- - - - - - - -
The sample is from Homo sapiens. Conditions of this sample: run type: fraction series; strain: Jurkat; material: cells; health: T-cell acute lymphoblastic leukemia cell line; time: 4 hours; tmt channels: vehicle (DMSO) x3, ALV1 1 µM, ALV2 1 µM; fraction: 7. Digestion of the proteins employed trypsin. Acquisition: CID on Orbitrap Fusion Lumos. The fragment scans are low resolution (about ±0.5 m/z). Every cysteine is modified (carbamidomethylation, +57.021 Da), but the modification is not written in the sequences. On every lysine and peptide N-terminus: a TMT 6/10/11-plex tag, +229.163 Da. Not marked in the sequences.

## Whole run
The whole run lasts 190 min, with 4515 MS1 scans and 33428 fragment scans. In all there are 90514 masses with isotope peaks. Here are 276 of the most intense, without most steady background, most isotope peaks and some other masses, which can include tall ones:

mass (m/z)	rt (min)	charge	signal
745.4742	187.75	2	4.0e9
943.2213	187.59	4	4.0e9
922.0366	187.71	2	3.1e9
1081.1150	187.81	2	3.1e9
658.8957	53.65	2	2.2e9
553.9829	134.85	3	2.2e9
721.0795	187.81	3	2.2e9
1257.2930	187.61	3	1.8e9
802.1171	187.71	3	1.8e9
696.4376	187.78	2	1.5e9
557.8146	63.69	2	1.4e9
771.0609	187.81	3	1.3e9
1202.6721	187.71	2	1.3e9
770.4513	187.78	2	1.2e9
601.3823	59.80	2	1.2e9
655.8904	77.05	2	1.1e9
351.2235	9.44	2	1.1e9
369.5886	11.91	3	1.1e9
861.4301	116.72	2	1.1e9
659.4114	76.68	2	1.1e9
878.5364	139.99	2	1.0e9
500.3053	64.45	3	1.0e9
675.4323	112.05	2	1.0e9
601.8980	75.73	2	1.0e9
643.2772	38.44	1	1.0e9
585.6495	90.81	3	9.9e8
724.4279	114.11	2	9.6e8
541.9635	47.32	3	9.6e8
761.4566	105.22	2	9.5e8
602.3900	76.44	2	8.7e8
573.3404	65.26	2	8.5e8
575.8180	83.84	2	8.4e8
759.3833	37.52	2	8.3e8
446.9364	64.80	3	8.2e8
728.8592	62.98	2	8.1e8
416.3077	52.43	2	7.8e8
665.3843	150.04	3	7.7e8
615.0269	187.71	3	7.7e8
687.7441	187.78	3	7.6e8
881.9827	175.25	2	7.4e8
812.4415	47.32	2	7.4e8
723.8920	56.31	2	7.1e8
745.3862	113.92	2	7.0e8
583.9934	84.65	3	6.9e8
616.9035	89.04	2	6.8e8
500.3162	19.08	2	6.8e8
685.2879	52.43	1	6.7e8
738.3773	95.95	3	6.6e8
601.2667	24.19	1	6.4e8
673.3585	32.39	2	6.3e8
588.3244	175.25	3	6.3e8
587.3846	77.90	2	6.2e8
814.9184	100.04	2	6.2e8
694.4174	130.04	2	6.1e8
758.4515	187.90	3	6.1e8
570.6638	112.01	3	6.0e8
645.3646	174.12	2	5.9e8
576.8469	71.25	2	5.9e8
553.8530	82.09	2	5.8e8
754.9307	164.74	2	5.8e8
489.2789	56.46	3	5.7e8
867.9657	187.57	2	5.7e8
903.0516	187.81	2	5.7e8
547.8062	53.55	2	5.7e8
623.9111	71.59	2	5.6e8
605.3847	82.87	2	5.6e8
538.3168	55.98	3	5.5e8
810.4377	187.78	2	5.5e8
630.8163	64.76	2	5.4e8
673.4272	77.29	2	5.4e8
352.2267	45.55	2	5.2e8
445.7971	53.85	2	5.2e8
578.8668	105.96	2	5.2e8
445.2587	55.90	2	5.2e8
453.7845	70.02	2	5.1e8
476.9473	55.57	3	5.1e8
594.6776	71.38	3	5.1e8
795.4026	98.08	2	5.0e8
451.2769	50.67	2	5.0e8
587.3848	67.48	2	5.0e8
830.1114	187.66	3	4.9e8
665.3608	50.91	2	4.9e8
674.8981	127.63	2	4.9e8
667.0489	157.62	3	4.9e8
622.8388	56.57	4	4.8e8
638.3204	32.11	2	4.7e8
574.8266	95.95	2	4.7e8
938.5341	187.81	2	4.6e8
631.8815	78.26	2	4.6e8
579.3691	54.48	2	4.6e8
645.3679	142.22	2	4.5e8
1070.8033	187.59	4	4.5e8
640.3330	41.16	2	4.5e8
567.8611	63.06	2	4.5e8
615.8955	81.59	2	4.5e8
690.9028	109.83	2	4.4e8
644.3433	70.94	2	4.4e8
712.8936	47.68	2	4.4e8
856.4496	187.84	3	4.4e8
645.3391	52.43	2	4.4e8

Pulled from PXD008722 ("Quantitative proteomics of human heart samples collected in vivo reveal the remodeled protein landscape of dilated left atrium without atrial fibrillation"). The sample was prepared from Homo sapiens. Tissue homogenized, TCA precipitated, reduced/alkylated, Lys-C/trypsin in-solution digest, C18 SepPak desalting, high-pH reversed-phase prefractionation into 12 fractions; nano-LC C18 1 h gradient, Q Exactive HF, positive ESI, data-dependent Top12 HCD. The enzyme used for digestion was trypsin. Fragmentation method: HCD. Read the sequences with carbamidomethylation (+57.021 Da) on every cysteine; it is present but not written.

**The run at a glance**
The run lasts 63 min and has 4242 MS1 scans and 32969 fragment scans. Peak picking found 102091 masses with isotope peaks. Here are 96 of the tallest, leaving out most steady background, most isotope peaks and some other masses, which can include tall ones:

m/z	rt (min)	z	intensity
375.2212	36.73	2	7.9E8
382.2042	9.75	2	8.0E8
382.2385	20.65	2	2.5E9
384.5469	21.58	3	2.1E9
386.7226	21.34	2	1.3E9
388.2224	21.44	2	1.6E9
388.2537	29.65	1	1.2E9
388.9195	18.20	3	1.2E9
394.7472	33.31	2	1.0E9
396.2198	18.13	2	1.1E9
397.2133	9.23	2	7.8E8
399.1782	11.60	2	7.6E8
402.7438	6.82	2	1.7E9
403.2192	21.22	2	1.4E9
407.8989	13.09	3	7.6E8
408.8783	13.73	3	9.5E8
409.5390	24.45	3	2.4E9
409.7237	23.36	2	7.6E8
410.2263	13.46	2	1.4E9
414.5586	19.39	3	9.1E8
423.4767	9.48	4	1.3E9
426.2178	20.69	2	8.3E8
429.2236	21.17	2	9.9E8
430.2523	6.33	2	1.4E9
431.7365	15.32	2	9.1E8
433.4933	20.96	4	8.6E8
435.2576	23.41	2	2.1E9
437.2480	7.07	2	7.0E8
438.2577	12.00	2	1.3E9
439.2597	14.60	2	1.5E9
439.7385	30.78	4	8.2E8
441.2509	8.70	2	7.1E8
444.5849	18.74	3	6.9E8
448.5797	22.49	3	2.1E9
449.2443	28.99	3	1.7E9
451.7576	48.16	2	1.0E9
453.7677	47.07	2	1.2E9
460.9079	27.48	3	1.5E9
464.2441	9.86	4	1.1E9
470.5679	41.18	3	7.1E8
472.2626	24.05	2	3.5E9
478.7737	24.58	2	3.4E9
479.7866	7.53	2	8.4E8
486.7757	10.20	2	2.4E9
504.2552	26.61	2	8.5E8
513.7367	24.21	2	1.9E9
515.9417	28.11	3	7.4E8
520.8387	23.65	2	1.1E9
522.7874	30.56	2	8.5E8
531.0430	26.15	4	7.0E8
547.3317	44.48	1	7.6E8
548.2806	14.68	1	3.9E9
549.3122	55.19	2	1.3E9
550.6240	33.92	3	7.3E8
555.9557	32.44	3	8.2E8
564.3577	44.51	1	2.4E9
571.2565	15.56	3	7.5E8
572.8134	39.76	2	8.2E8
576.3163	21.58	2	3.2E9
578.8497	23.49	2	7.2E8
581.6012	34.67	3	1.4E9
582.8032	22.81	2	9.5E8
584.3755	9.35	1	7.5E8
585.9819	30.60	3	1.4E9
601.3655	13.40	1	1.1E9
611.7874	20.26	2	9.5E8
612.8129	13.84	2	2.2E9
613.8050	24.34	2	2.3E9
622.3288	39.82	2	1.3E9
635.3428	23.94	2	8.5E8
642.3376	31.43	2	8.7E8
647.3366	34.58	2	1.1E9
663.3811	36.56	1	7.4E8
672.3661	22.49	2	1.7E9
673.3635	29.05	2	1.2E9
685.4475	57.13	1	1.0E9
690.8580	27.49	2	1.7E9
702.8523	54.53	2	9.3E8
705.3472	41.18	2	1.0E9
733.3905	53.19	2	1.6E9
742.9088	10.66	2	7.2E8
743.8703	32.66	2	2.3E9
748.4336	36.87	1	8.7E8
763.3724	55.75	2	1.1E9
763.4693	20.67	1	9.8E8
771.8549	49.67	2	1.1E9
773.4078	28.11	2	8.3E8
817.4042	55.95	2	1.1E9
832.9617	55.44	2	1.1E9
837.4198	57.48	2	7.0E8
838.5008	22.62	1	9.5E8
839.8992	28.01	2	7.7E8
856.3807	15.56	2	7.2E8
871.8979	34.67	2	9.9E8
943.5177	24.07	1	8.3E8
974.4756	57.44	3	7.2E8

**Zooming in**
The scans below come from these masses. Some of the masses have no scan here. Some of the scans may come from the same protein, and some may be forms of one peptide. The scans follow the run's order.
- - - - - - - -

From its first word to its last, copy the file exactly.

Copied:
The sample is from Homo sapiens. Conditions of this sample: run type: fraction series; strain: Jurkat; material: cells; health: T-cell acute lymphoblastic leukemia cell line; time: 4 hours; tmt channels: vehicle (DMSO) x3, ALV1 1 µM, ALV2 1 µM; fraction: 7. Digestion of the proteins employed trypsin. Acquisition: CID on Orbitrap Fusion Lumos. The fragment scans are low resolution (about ±0.5 m/z). Every cysteine is modified (carbamidomethylation, +57.021 Da), but the modification is not written in the sequences. On every lysine and peptide N-terminus: a TMT 6/10/11-plex tag, +229.163 Da. Not marked in the sequences.

## Whole run
The whole run lasts 190 min, with 4515 MS1 scans and 33428 fragment scans. In all there are 90514 masses with isotope peaks. Here are 276 of the most intense, without most steady background, most isotope peaks and some other masses, which can include tall ones:

mass (m/z)	rt (min)	charge	signal
745.4742	187.75	2	4.0e9
943.2213	187.59	4	4.0e9
922.0366	187.71	2	3.1e9
1081.1150	187.81	2	3.1e9
658.8957	53.65	2	2.2e9
553.9829	134.85	3	2.2e9
721.0795	187.81	3	2.2e9
1257.2930	187.61	3	1.8e9
802.1171	187.71	3	1.8e9
696.4376	187.78	2	1.5e9
557.8146	63.69	2	1.4e9
771.0609	187.81	3	1.3e9
1202.6721	187.71	2	1.3e9
770.4513	187.78	2	1.2e9
601.3823	59.80	2	1.2e9
655.8904	77.05	2	1.1e9
351.2235	9.44	2	1.1e9
369.5886	11.91	3	1.1e9
861.4301	116.72	2	1.1e9
659.4114	76.68	2	1.1e9
878.5364	139.99	2	1.0e9
500.3053	64.45	3	1.0e9
675.4323	112.05	2	1.0e9
601.8980	75.73	2	1.0e9
643.2772	38.44	1	1.0e9
585.6495	90.81	3	9.9e8
724.4279	114.11	2	9.6e8
541.9635	47.32	3	9.6e8
761.4566	105.22	2	9.5e8
602.3900	76.44	2	8.7e8
573.3404	65.26	2	8.5e8
575.8180	83.84	2	8.4e8
759.3833	37.52	2	8.3e8
446.9364	64.80	3	8.2e8
728.8592	62.98	2	8.1e8
416.3077	52.43	2	7.8e8
665.3843	150.04	3	7.7e8
615.0269	187.71	3	7.7e8
687.7441	187.78	3	7.6e8
881.9827	175.25	2	7.4e8
812.4415	47.32	2	7.4e8
723.8920	56.31	2	7.1e8
745.3862	113.92	2	7.0e8
583.9934	84.65	3	6.9e8
616.9035	89.04	2	6.8e8
500.3162	19.08	2	6.8e8
685.2879	52.43	1	6.7e8
738.3773	95.95	3	6.6e8
601.2667	24.19	1	6.4e8
673.3585	32.39	2	6.3e8
588.3244	175.25	3	6.3e8
587.3846	77.90	2	6.2e8
814.9184	100.04	2	6.2e8
694.4174	130.04	2	6.1e8
758.4515	187.90	3	6.1e8
570.6638	112.01	3	6.0e8
645.3646	174.12	2	5.9e8
576.8469	71.25	2	5.9e8
553.8530	82.09	2	5.8e8
754.9307	164.74	2	5.8e8
489.2789	56.46	3	5.7e8
867.9657	187.57	2	5.7e8
903.0516	187.81	2	5.7e8
547.8062	53.55	2	5.7e8
623.9111	71.59	2	5.6e8
605.3847	82.87	2	5.6e8
538.3168	55.98	3	5.5e8
810.4377	187.78	2	5.5e8
630.8163	64.76	2	5.4e8
673.4272	77.29	2	5.4e8
352.2267	45.55	2	5.2e8
445.7971	53.85	2	5.2e8
578.8668	105.96	2	5.2e8
445.2587	55.90	2	5.2e8
453.7845	70.02	2	5.1e8
476.9473	55.57	3	5.1e8
594.6776	71.38	3	5.1e8
795.4026	98.08	2	5.0e8
451.2769	50.67	2	5.0e8
587.3848	67.48	2	5.0e8
830.1114	187.66	3	4.9e8
665.3608	50.91	2	4.9e8
674.8981	127.63	2	4.9e8
667.0489	157.62	3	4.9e8
622.8388	56.57	4	4.8e8
638.3204	32.11	2	4.7e8
574.8266	95.95	2	4.7e8
938.5341	187.81	2	4.6e8
631.8815	78.26	2	4.6e8
579.3691	54.48	2	4.6e8
645.3679	142.22	2	4.5e8
1070.8033	187.59	4	4.5e8
640.3330	41.16	2	4.5e8
567.8611	63.06	2	4.5e8
615.8955	81.59	2	4.5e8
690.9028	109.83	2	4.4e8
644.3433	70.94	2	4.4e8
712.8936	47.68	2	4.4e8
856.4496	187.84	3	4.4e8
645.3391	52.43	2	4.4e8

Pulled from PXD008722 ("Quantitative proteomics of human heart samples collected in vivo reveal the remodeled protein landscape of dilated left atrium without atrial fibrillation"). The sample was prepared from Homo sapiens. Tissue homogenized, TCA precipitated, reduced/alkylated, Lys-C/trypsin in-solution digest, C18 SepPak desalting, high-pH reversed-phase prefractionation into 12 fractions; nano-LC C18 1 h gradient, Q Exactive HF, positive ESI, data-dependent Top12 HCD. The enzyme used for digestion was trypsin. Fragmentation method: HCD. Read the sequences with carbamidomethylation (+57.021 Da) on every cysteine; it is present but not written.

**The run at a glance**
The run lasts 63 min and has 4242 MS1 scans and 32969 fragment scans. Peak picking found 102091 masses with isotope peaks. Here are 96 of the tallest, leaving out most steady background, most isotope peaks and some other masses, which can include tall ones:

m/z	rt (min)	z	intensity
375.2212	36.73	2	7.9E8
382.2042	9.75	2	8.0E8
382.2385	20.65	2	2.5E9
384.5469	21.58	3	2.1E9
386.7226	21.34	2	1.3E9
388.2224	21.44	2	1.6E9
388.2537	29.65	1	1.2E9
388.9195	18.20	3	1.2E9
394.7472	33.31	2	1.0E9
396.2198	18.13	2	1.1E9
397.2133	9.23	2	7.8E8
399.1782	11.60	2	7.6E8
402.7438	6.82	2	1.7E9
403.2192	21.22	2	1.4E9
407.8989	13.09	3	7.6E8
408.8783	13.73	3	9.5E8
409.5390	24.45	3	2.4E9
409.7237	23.36	2	7.6E8
410.2263	13.46	2	1.4E9
414.5586	19.39	3	9.1E8
423.4767	9.48	4	1.3E9
426.2178	20.69	2	8.3E8
429.2236	21.17	2	9.9E8
430.2523	6.33	2	1.4E9
431.7365	15.32	2	9.1E8
433.4933	20.96	4	8.6E8
435.2576	23.41	2	2.1E9
437.2480	7.07	2	7.0E8
438.2577	12.00	2	1.3E9
439.2597	14.60	2	1.5E9
439.7385	30.78	4	8.2E8
441.2509	8.70	2	7.1E8
444.5849	18.74	3	6.9E8
448.5797	22.49	3	2.1E9
449.2443	28.99	3	1.7E9
451.7576	48.16	2	1.0E9
453.7677	47.07	2	1.2E9
460.9079	27.48	3	1.5E9
464.2441	9.86	4	1.1E9
470.5679	41.18	3	7.1E8
472.2626	24.05	2	3.5E9
478.7737	24.58	2	3.4E9
479.7866	7.53	2	8.4E8
486.7757	10.20	2	2.4E9
504.2552	26.61	2	8.5E8
513.7367	24.21	2	1.9E9
515.9417	28.11	3	7.4E8
520.8387	23.65	2	1.1E9
522.7874	30.56	2	8.5E8
531.0430	26.15	4	7.0E8
547.3317	44.48	1	7.6E8
548.2806	14.68	1	3.9E9
549.3122	55.19	2	1.3E9
550.6240	33.92	3	7.3E8
555.9557	32.44	3	8.2E8
564.3577	44.51	1	2.4E9
571.2565	15.56	3	7.5E8
572.8134	39.76	2	8.2E8
576.3163	21.58	2	3.2E9
578.8497	23.49	2	7.2E8
581.6012	34.67	3	1.4E9
582.8032	22.81	2	9.5E8
584.3755	9.35	1	7.5E8
585.9819	30.60	3	1.4E9
601.3655	13.40	1	1.1E9
611.7874	20.26	2	9.5E8
612.8129	13.84	2	2.2E9
613.8050	24.34	2	2.3E9
622.3288	39.82	2	1.3E9
635.3428	23.94	2	8.5E8
642.3376	31.43	2	8.7E8
647.3366	34.58	2	1.1E9
663.3811	36.56	1	7.4E8
672.3661	22.49	2	1.7E9
673.3635	29.05	2	1.2E9
685.4475	57.13	1	1.0E9
690.8580	27.49	2	1.7E9
702.8523	54.53	2	9.3E8
705.3472	41.18	2	1.0E9
733.3905	53.19	2	1.6E9
742.9088	10.66	2	7.2E8
743.8703	32.66	2	2.3E9
748.4336	36.87	1	8.7E8
763.3724	55.75	2	1.1E9
763.4693	20.67	1	9.8E8
771.8549	49.67	2	1.1E9
773.4078	28.11	2	8.3E8
817.4042	55.95	2	1.1E9
832.9617	55.44	2	1.1E9
837.4198	57.48	2	7.0E8
838.5008	22.62	1	9.5E8
839.8992	28.01	2	7.7E8
856.3807	15.56	2	7.2E8
871.8979	34.67	2	9.9E8
943.5177	24.07	1	8.3E8
974.4756	57.44	3	7.2E8

**Zooming in**
The scans below come from these masses. Some of the masses have no scan here. Some of the scans may come from the same protein, and some may be forms of one peptide. The scans follow the run's order.